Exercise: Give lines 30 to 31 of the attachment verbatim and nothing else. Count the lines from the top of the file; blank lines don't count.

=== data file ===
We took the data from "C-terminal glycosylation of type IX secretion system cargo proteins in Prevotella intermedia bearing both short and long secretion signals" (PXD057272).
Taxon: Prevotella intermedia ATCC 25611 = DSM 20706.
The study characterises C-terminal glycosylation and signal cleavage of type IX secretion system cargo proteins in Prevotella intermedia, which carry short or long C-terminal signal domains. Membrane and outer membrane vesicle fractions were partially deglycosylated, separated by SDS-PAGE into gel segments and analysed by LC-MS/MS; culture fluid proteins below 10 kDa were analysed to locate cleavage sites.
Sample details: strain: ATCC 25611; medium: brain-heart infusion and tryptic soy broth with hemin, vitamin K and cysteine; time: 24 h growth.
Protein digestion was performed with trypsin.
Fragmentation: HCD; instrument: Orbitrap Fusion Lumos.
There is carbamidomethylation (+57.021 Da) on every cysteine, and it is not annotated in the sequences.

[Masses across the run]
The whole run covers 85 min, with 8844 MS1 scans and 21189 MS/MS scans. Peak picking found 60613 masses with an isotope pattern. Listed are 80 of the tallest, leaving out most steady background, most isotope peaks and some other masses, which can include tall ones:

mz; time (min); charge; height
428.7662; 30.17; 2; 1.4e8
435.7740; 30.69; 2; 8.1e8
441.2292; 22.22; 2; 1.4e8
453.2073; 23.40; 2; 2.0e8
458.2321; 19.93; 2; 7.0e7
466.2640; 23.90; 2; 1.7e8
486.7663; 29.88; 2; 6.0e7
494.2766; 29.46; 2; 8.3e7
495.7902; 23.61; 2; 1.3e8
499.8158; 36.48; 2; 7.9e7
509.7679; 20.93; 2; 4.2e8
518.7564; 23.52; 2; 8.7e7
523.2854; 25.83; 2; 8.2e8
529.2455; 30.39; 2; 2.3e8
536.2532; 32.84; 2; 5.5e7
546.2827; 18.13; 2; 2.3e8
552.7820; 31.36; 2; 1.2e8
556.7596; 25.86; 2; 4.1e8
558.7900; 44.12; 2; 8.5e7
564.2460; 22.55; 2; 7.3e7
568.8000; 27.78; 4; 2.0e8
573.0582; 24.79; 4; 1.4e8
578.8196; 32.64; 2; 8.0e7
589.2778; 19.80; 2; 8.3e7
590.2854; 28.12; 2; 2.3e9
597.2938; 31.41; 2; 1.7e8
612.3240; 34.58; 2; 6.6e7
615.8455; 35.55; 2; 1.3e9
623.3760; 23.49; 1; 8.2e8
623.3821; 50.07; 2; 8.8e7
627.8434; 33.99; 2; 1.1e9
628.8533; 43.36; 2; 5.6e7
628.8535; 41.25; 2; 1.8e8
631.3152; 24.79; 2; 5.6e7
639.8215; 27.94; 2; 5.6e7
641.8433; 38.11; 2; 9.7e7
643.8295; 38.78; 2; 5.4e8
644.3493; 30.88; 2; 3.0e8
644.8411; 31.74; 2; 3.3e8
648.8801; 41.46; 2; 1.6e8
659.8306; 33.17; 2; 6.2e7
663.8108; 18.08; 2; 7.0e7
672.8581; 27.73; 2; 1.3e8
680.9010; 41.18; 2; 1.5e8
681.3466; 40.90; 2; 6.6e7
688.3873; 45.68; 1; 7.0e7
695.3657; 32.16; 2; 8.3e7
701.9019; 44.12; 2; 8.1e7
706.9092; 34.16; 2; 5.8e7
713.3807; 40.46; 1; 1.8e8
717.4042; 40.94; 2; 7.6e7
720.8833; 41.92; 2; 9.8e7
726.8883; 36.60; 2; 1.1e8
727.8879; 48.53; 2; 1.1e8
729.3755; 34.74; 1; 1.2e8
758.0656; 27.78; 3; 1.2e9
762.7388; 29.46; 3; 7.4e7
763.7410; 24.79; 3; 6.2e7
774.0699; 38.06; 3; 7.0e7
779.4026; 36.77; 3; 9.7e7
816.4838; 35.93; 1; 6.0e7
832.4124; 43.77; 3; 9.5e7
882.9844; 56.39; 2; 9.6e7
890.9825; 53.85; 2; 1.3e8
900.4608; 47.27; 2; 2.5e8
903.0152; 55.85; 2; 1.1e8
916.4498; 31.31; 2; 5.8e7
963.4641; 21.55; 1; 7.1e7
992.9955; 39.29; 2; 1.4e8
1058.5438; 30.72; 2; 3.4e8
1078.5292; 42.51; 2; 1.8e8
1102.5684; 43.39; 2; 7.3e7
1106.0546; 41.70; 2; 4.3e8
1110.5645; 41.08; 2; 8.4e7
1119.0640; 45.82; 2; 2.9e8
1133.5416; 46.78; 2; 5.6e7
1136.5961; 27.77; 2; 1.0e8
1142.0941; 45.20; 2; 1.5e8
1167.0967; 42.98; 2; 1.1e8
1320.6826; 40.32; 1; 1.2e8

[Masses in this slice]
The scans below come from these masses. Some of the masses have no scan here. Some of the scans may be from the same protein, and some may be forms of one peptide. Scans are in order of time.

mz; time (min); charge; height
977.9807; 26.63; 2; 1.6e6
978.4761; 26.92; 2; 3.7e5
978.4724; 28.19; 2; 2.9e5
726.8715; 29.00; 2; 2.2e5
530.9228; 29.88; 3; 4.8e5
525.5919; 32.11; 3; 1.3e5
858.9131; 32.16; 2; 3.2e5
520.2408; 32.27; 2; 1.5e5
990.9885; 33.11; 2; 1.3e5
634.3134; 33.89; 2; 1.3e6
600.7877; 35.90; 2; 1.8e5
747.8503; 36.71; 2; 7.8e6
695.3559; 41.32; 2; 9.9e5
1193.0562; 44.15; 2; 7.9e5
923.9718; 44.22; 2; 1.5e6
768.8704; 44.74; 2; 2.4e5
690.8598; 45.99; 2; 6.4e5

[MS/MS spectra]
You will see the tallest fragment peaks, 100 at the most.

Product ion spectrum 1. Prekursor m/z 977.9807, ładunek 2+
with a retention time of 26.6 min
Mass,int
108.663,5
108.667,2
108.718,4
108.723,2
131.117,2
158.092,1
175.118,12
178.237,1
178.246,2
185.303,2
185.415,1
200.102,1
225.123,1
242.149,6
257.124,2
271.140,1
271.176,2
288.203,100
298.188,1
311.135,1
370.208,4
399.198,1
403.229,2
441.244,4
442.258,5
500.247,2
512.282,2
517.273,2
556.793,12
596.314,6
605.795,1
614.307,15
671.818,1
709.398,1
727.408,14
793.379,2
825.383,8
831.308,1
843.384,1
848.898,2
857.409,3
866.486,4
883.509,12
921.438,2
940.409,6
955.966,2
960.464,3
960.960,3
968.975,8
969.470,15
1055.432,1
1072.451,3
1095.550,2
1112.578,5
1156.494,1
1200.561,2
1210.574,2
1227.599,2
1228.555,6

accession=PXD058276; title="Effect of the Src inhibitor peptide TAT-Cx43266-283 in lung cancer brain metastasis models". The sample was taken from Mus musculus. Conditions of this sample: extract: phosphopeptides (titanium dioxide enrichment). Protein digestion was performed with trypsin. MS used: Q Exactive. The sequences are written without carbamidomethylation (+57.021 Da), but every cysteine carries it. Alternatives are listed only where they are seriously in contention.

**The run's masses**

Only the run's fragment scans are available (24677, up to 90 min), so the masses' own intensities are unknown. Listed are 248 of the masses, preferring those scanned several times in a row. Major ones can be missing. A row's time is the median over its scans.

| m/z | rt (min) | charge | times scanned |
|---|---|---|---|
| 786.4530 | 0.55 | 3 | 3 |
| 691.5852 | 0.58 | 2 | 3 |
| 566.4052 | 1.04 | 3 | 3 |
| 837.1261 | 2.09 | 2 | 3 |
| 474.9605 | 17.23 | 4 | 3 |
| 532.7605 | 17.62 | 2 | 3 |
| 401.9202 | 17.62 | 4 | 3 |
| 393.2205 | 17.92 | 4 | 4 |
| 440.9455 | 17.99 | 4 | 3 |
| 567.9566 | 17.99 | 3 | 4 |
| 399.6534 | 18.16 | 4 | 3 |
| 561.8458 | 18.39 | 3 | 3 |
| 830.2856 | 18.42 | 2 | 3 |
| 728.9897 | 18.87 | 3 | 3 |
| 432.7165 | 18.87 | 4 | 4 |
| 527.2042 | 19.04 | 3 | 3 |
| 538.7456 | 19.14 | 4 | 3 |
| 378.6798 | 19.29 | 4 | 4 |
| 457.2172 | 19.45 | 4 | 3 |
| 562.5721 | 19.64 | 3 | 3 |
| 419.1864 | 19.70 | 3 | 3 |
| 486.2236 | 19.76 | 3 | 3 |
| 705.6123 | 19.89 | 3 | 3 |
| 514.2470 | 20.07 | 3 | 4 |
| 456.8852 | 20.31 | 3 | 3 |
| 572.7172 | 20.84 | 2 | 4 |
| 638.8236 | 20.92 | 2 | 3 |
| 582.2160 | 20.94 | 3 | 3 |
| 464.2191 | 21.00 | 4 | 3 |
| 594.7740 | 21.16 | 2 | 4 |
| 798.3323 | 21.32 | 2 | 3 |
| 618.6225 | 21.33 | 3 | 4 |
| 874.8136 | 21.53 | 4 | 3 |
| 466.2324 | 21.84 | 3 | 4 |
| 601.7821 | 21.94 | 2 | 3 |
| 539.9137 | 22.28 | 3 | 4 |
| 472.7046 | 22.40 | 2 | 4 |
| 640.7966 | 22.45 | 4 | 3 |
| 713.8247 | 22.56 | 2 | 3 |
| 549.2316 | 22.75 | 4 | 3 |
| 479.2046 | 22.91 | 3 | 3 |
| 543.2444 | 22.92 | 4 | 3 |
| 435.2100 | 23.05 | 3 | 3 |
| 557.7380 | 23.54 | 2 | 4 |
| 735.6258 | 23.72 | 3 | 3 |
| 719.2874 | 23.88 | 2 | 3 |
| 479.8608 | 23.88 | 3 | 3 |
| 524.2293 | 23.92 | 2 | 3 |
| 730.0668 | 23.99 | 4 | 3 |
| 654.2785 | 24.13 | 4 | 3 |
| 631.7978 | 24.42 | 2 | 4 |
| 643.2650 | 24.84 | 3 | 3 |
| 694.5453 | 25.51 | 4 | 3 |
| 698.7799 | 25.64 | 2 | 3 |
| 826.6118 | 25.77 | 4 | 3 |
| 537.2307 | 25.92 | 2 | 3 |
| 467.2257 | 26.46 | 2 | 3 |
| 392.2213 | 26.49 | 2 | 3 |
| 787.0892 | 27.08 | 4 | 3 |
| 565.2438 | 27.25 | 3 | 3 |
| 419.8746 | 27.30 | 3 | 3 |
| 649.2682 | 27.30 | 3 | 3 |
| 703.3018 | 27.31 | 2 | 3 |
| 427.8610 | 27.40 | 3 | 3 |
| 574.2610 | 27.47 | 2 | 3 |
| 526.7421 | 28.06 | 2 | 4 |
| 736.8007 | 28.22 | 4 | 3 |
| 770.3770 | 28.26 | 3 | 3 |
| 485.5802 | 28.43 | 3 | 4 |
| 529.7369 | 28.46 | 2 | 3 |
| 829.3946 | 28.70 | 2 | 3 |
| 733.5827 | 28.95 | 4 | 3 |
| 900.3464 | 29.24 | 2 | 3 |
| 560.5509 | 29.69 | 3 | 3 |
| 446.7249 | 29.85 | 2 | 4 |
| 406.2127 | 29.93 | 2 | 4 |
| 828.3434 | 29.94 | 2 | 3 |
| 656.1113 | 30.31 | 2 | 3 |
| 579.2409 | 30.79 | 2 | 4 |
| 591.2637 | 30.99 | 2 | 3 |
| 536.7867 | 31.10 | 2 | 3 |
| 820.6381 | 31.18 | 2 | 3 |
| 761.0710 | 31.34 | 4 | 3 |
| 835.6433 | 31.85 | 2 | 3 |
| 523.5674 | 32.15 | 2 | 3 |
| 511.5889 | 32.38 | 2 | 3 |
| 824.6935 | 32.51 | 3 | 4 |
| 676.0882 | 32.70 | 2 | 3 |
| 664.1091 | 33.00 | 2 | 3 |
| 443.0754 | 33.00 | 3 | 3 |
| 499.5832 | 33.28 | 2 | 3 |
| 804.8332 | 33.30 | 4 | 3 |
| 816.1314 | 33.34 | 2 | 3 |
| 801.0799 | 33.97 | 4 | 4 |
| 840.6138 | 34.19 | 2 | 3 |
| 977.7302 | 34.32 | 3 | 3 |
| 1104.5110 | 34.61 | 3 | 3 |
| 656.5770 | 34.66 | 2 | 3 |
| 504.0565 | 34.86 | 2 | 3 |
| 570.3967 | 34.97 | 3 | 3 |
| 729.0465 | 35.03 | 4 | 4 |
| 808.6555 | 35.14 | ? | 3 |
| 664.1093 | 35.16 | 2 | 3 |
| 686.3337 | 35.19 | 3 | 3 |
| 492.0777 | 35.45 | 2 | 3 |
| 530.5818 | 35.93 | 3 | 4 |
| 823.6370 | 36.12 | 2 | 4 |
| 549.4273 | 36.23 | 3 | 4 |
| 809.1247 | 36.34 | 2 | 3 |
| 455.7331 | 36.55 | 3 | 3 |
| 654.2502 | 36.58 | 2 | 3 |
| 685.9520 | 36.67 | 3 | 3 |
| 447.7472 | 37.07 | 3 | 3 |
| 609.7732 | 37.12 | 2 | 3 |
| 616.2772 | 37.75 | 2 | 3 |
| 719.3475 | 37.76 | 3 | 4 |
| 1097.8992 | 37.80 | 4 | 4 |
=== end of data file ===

564.2460; 22.55; 2; 7.3e7
568.8000; 27.78; 4; 2.0e8